Hope is possible through gratitude
Viktor Frankl, author of Man’s Search for Meaning, said, “… a man’s suffering is similar to the behavior of gas. If a certain quantity of gas is pumped into an empty chamber, it will fill the chamber completely and evenly, no matter how big the chamber. Thus suffering completely fills the human soul and conscious mind, no matter whether the suffering is great or little. Therefore the “size” of human suffering is absolutely relative.”
It’s been four months since my mother died. I’ve been told the all firsts are difficult and that this Thanksgiving might be particularly hard for me. Mom didn’t have an easy life and towards the end of her 71 years, she experienced more pain than joy, more loss than fulfillment. But she taught me that being free of suffering isn’t the point. Life is a journey of contrasts: heartaches and frustration, contentment and bliss, and to be human is to feel all of it.
Viktor Frankl also said, “The meaning of life is to give life meaning.” Even as we suffer, finding what is good and right and redeeming – that is our salvation. Shining a light on our blessings warms the cold night and illuminates the dark.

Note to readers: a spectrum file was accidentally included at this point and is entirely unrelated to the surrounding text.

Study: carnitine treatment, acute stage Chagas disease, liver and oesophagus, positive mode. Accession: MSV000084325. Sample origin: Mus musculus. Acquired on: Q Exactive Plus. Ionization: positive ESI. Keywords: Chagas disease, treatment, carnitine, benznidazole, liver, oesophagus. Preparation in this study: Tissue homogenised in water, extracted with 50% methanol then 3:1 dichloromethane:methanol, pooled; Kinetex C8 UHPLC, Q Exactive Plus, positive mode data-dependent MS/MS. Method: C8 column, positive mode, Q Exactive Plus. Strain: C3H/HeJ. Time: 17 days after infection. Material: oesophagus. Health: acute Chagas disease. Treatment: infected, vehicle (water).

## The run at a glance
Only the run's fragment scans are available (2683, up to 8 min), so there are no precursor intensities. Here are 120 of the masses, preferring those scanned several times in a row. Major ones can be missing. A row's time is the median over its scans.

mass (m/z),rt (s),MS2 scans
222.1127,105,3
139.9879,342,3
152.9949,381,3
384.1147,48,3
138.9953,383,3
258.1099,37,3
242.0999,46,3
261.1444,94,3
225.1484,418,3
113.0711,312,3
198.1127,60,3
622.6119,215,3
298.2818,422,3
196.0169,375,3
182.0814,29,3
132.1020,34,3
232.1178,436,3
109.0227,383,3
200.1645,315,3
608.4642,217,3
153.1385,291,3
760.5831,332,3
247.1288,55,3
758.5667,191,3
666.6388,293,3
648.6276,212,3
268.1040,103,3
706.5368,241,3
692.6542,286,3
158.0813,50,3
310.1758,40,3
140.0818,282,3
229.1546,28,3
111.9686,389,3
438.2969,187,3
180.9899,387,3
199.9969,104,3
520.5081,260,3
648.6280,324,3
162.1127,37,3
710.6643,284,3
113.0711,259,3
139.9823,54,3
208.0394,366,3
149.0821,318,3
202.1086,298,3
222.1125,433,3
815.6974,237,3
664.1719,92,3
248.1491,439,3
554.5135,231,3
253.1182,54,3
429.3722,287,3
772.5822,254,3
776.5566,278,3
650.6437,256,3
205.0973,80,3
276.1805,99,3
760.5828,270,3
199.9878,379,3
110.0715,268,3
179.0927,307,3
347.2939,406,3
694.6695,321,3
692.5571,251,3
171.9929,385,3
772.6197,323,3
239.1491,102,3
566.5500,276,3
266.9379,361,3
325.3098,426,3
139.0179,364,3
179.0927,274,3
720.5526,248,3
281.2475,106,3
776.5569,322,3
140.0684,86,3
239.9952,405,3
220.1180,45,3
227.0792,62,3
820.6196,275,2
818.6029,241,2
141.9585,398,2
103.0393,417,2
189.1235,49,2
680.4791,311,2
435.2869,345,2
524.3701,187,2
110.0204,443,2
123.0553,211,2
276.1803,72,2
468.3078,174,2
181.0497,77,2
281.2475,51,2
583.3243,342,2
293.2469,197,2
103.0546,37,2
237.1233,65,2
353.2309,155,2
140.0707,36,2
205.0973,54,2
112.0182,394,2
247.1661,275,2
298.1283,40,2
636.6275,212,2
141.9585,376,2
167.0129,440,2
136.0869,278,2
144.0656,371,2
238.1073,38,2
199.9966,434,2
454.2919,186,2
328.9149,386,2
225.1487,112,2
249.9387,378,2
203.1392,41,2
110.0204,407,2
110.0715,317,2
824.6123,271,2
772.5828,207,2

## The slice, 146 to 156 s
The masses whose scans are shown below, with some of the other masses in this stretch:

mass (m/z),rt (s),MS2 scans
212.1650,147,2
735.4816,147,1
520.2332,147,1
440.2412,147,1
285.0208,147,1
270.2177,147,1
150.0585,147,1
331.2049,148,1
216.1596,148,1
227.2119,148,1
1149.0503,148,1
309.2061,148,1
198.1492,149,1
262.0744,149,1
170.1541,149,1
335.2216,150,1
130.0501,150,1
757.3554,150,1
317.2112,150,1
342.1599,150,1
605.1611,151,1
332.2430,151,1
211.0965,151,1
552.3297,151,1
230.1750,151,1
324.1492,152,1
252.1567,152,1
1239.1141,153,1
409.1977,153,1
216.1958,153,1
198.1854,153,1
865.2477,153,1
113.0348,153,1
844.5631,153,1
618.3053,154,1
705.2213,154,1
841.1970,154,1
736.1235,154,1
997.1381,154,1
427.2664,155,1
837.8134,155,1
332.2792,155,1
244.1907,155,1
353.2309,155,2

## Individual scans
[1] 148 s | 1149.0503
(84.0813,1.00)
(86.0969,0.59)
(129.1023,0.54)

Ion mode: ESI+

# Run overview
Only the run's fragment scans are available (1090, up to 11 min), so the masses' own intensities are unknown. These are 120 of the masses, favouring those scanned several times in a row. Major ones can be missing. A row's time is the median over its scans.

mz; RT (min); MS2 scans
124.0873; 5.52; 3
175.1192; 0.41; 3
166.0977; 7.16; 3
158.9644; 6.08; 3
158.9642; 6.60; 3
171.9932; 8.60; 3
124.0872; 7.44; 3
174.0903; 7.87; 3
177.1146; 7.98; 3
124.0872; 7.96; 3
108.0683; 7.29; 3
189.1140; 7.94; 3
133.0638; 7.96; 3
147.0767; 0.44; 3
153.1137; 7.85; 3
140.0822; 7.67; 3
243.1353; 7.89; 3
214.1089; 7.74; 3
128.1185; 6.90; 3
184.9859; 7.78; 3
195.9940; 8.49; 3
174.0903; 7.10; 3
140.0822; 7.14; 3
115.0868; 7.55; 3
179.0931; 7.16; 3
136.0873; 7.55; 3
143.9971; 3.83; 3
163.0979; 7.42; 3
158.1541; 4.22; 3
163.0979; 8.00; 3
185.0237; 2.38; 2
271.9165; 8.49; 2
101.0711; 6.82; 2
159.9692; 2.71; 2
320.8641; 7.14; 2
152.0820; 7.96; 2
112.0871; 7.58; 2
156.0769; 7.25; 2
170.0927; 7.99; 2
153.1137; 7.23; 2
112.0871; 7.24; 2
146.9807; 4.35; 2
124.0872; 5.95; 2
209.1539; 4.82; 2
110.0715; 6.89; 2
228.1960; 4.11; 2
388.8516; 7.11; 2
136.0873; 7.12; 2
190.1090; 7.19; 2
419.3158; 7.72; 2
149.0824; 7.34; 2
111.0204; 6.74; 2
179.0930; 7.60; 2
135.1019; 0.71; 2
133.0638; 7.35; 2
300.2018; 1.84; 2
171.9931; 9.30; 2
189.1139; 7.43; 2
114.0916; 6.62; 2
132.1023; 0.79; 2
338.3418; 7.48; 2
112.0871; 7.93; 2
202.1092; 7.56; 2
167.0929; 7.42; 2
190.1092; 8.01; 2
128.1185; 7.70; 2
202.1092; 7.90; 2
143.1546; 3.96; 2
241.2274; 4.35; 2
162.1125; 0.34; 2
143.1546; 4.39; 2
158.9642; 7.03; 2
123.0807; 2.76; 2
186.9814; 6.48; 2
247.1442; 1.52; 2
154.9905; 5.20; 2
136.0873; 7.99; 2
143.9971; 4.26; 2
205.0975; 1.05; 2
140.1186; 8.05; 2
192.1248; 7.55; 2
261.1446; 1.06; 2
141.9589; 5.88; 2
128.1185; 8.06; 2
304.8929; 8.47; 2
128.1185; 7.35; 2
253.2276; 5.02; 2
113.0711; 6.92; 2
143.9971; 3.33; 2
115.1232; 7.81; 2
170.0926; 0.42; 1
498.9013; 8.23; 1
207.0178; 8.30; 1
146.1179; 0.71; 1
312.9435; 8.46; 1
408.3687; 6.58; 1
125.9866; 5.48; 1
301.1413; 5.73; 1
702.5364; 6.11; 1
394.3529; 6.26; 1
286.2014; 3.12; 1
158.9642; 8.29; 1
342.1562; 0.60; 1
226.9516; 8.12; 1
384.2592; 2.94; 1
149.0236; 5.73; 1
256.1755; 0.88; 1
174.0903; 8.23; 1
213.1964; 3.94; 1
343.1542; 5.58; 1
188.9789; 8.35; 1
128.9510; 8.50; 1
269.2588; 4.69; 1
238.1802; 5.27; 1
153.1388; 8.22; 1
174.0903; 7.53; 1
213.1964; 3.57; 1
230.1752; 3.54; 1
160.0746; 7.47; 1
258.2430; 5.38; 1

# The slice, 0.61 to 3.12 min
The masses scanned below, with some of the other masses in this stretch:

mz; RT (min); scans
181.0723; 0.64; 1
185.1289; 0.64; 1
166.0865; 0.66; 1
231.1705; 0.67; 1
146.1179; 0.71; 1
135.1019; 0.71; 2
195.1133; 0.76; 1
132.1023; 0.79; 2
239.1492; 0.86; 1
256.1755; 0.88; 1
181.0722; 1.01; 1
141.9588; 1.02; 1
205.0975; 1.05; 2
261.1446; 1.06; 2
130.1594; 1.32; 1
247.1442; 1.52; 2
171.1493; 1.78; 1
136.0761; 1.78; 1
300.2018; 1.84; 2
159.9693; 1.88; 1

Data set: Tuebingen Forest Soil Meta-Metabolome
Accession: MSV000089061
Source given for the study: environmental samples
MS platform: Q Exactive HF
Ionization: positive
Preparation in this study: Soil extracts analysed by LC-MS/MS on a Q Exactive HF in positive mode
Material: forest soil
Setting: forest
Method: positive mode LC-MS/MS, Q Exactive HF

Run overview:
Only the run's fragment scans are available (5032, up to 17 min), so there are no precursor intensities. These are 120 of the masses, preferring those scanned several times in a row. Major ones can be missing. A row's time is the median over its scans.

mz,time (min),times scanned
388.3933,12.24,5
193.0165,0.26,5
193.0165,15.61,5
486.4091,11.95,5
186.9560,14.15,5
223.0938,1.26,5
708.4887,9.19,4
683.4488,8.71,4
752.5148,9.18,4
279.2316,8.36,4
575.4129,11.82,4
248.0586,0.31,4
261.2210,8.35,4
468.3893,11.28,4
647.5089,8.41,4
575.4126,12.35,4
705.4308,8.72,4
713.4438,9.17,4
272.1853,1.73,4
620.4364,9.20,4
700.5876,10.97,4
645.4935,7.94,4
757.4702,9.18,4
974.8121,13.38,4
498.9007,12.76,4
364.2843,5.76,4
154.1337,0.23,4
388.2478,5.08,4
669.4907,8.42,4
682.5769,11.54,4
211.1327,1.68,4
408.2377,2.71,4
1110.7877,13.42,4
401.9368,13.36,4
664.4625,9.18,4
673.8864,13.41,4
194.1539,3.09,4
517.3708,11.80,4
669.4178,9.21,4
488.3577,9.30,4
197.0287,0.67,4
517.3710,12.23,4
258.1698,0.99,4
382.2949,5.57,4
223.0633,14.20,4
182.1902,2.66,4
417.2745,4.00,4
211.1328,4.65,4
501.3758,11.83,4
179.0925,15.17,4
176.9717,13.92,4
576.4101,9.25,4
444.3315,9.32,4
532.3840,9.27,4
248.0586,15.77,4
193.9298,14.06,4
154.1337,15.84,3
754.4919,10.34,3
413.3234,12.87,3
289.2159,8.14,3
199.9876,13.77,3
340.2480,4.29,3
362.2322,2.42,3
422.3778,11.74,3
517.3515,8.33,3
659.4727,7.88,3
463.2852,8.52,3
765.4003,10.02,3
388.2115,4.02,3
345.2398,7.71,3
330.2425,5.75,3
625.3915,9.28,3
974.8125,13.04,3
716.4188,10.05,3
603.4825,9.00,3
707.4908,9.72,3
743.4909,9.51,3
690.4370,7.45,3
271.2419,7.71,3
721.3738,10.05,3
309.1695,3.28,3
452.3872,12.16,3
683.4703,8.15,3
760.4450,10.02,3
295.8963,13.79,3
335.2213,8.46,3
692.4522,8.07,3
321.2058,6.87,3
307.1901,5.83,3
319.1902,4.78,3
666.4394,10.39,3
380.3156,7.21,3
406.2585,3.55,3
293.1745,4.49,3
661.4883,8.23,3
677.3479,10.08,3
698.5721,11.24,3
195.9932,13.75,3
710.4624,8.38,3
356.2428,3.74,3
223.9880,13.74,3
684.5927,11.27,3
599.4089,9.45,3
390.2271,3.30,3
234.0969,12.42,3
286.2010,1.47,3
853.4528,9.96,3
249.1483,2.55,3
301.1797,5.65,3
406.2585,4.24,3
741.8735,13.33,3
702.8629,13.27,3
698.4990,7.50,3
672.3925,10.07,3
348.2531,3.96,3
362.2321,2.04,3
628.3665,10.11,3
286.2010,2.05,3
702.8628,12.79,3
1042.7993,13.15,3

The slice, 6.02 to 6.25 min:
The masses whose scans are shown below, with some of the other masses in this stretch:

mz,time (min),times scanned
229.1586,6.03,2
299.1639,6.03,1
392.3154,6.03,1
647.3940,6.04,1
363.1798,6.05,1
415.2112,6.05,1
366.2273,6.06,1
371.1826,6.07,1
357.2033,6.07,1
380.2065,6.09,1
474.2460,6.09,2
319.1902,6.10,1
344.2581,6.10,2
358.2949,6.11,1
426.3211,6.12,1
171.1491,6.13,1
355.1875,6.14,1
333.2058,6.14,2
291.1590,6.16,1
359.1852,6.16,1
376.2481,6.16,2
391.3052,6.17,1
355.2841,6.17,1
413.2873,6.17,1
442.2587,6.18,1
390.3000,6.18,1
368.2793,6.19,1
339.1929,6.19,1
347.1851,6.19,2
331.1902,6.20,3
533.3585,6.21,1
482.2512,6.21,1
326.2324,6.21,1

To be human is to feel all of it
My mom started a family tradition around the Thanksgiving table. Holding hands, each person takes a turn to name what they’re grateful for. Both light-hearted and poignant, through laughter and tears, our abundance becomes brilliantly clear with each link in the chain.
Today, I count my blessings out loud. I hold hands with all the world and take my turn.
I’m thankful for the aroma of coffee that greets me, just roused from sleep. For the radiance of the full moon in a dark sky at 5:00 am, the world utterly still and hushed. For the clean bite of cold air drawn into my lungs and the vapor as I breathe out.
I’m thankful for my hands; their age spots, like a tree’s rings telling the story of years spent holding and touching. For feet that carry me, moving ever forward. For the rush of endorphins surging through my bloodstream during exercise, my heart a steady drum, beating the never-ending rhythm: I’m alive, I’m alive, I’m alive.
I count my blessings out loud
I’m thankful for my mind, my intellect, and the ability to reason. For my sense of humor and the personality that’s uniquely me. And for maturity and evolution, that I’ve traveled the roads bringing me where I am today.